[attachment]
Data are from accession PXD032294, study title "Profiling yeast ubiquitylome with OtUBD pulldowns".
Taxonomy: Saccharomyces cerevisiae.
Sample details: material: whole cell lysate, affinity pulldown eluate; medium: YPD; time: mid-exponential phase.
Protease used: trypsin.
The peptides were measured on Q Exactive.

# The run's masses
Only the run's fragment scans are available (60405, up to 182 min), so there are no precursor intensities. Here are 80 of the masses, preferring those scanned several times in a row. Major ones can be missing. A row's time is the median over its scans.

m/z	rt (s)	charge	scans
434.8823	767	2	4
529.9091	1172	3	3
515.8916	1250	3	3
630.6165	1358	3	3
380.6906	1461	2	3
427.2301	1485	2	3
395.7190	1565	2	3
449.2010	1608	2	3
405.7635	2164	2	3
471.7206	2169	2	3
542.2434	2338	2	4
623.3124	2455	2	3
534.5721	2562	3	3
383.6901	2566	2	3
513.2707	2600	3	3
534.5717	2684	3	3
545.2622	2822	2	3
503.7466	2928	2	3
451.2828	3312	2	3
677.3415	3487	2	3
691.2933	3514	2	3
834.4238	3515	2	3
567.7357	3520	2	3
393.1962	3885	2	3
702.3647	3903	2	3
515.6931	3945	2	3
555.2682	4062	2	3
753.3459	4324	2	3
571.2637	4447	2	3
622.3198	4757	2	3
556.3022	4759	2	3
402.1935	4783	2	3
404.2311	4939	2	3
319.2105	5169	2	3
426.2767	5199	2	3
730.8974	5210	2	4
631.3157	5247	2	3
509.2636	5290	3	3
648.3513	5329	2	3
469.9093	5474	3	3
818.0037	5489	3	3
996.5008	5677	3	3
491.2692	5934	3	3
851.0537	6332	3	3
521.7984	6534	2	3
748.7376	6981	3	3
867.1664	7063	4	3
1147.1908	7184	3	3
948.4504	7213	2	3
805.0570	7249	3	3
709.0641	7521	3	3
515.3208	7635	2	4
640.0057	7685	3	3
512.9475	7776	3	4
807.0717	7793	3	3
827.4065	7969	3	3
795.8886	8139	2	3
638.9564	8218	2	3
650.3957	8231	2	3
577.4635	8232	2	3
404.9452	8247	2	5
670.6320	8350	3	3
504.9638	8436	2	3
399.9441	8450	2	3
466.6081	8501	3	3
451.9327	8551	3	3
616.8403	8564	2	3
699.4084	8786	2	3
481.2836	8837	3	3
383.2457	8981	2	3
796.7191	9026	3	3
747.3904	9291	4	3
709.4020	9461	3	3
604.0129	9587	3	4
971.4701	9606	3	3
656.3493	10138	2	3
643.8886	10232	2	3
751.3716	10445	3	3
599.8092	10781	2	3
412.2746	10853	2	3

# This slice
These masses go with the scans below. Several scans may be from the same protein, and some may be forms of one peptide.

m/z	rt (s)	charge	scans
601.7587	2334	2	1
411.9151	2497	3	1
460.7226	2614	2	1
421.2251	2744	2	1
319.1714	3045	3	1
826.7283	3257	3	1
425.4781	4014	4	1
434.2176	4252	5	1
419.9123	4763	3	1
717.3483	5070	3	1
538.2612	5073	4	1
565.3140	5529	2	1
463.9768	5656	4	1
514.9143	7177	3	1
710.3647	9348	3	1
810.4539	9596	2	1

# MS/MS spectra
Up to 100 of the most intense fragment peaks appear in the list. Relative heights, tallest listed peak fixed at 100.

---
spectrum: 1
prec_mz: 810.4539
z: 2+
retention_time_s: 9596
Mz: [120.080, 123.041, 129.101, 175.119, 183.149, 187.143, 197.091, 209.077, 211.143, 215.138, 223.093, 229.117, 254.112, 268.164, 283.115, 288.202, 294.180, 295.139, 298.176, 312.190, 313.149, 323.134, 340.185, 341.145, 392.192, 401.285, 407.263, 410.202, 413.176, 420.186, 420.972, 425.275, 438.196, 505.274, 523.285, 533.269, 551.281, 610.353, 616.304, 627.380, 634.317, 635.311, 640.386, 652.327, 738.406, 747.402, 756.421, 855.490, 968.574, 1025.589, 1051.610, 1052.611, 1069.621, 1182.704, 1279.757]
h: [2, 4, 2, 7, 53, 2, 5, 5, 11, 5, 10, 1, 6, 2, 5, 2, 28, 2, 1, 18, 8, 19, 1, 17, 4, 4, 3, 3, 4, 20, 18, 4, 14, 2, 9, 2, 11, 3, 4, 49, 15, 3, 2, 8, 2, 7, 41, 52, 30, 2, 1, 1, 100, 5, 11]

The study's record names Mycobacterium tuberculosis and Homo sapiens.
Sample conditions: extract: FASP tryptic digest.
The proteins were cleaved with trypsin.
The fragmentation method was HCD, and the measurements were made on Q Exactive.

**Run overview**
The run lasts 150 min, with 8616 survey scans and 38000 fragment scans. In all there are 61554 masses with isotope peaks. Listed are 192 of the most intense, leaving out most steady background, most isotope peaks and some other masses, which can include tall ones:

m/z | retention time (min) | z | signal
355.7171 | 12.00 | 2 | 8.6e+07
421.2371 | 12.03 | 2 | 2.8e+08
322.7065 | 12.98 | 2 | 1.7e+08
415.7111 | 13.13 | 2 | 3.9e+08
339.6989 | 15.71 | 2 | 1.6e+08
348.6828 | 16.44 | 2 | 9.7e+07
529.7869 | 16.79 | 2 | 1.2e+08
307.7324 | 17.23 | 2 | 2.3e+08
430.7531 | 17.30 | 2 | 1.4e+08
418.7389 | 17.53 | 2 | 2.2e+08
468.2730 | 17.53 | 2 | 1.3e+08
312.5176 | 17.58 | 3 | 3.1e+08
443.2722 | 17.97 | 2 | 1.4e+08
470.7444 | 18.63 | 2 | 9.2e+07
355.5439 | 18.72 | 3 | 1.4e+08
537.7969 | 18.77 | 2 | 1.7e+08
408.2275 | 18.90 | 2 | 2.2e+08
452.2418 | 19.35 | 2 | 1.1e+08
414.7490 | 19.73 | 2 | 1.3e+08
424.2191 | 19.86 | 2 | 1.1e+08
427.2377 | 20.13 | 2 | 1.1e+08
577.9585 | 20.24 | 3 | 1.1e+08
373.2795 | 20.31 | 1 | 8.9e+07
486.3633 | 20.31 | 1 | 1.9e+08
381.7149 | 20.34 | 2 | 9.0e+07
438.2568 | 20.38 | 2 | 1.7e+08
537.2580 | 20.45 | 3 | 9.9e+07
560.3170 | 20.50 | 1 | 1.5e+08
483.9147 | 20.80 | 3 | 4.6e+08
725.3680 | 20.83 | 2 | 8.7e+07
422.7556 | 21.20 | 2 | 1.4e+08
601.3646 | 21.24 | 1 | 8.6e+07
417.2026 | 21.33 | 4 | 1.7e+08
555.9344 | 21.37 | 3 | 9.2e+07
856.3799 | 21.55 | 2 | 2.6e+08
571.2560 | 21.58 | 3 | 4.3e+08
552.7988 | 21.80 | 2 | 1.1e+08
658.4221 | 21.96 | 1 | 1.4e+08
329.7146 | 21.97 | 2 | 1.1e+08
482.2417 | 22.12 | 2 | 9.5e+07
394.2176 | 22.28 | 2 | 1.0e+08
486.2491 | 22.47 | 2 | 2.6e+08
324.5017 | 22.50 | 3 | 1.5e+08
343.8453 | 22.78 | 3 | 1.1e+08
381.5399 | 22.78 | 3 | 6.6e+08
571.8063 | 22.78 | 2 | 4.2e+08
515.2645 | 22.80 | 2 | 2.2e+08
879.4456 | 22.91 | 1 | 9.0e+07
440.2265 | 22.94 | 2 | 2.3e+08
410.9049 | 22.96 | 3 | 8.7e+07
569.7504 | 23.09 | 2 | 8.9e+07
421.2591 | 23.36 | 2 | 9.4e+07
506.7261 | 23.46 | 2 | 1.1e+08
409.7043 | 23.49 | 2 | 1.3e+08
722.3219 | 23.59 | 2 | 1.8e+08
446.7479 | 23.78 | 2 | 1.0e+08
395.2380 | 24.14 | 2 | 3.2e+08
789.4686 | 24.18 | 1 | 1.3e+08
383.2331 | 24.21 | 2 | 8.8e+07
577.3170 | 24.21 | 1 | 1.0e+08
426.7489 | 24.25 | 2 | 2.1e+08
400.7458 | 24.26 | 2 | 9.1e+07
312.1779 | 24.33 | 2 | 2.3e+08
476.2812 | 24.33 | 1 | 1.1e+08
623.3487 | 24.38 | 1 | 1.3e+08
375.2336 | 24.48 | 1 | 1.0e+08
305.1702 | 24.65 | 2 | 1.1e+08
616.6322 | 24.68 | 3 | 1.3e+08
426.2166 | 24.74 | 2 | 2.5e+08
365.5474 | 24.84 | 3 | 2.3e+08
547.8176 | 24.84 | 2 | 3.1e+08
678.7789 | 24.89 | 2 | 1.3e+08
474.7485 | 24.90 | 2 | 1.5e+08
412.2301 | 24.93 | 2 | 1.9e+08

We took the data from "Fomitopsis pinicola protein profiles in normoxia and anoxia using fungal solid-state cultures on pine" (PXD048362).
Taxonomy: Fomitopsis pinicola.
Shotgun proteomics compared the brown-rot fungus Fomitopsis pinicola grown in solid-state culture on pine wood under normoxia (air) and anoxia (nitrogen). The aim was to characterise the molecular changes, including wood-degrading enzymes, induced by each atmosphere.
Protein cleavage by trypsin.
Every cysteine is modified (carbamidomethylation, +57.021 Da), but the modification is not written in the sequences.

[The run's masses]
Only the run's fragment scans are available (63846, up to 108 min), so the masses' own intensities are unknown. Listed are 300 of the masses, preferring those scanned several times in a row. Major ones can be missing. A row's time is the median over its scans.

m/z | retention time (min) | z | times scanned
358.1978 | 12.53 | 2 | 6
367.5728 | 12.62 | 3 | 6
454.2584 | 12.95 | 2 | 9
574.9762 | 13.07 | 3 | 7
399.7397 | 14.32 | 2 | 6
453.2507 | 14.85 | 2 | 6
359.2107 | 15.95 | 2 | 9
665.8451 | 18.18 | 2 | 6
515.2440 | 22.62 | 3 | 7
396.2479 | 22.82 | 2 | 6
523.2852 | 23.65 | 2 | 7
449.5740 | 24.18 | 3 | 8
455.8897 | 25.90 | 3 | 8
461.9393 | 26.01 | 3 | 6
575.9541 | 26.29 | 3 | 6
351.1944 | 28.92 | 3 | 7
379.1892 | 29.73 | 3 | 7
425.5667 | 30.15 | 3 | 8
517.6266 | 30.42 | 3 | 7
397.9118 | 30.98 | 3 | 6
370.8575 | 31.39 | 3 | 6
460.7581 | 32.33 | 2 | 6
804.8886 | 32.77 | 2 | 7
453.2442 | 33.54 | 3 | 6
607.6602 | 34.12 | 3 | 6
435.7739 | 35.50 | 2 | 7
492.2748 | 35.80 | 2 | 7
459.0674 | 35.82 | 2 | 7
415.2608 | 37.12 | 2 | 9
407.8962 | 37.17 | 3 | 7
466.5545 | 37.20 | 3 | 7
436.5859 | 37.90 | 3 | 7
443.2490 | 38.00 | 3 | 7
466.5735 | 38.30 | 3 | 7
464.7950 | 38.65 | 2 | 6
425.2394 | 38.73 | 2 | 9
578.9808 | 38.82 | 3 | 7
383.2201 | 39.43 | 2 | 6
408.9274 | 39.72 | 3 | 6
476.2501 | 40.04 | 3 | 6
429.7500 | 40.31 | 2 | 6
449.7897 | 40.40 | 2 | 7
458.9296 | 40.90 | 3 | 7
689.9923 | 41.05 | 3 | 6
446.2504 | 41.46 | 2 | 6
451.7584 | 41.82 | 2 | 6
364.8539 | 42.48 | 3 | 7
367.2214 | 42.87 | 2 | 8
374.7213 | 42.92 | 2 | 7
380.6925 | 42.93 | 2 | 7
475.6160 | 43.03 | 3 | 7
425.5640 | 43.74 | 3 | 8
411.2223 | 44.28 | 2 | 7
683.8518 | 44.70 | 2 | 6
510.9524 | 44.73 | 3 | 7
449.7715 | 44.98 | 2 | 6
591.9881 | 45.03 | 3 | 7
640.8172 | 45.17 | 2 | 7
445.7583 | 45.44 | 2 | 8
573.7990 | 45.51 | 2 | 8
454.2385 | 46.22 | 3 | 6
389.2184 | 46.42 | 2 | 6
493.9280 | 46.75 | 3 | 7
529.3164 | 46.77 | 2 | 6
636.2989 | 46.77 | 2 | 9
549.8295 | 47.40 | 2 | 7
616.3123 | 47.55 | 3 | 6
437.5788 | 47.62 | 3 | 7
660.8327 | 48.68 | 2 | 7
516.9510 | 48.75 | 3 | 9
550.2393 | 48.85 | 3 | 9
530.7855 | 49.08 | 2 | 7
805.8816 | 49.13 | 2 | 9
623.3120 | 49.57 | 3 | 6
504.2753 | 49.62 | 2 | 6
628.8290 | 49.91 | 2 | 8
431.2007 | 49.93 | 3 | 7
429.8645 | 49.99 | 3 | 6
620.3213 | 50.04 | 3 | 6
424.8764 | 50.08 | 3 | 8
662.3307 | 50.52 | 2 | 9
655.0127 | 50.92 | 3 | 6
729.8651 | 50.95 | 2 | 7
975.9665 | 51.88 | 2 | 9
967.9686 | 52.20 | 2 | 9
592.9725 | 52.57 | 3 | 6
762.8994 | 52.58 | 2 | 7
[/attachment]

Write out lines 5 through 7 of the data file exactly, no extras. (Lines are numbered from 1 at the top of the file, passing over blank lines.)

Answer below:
The peptides were measured on Q Exactive.

# The run's masses
Only the run's fragment scans are available (60405, up to 182 min), so there are no precursor intensities. Here are 80 of the masses, preferring those scanned several times in a row. Major ones can be missing. A row's time is the median over its scans.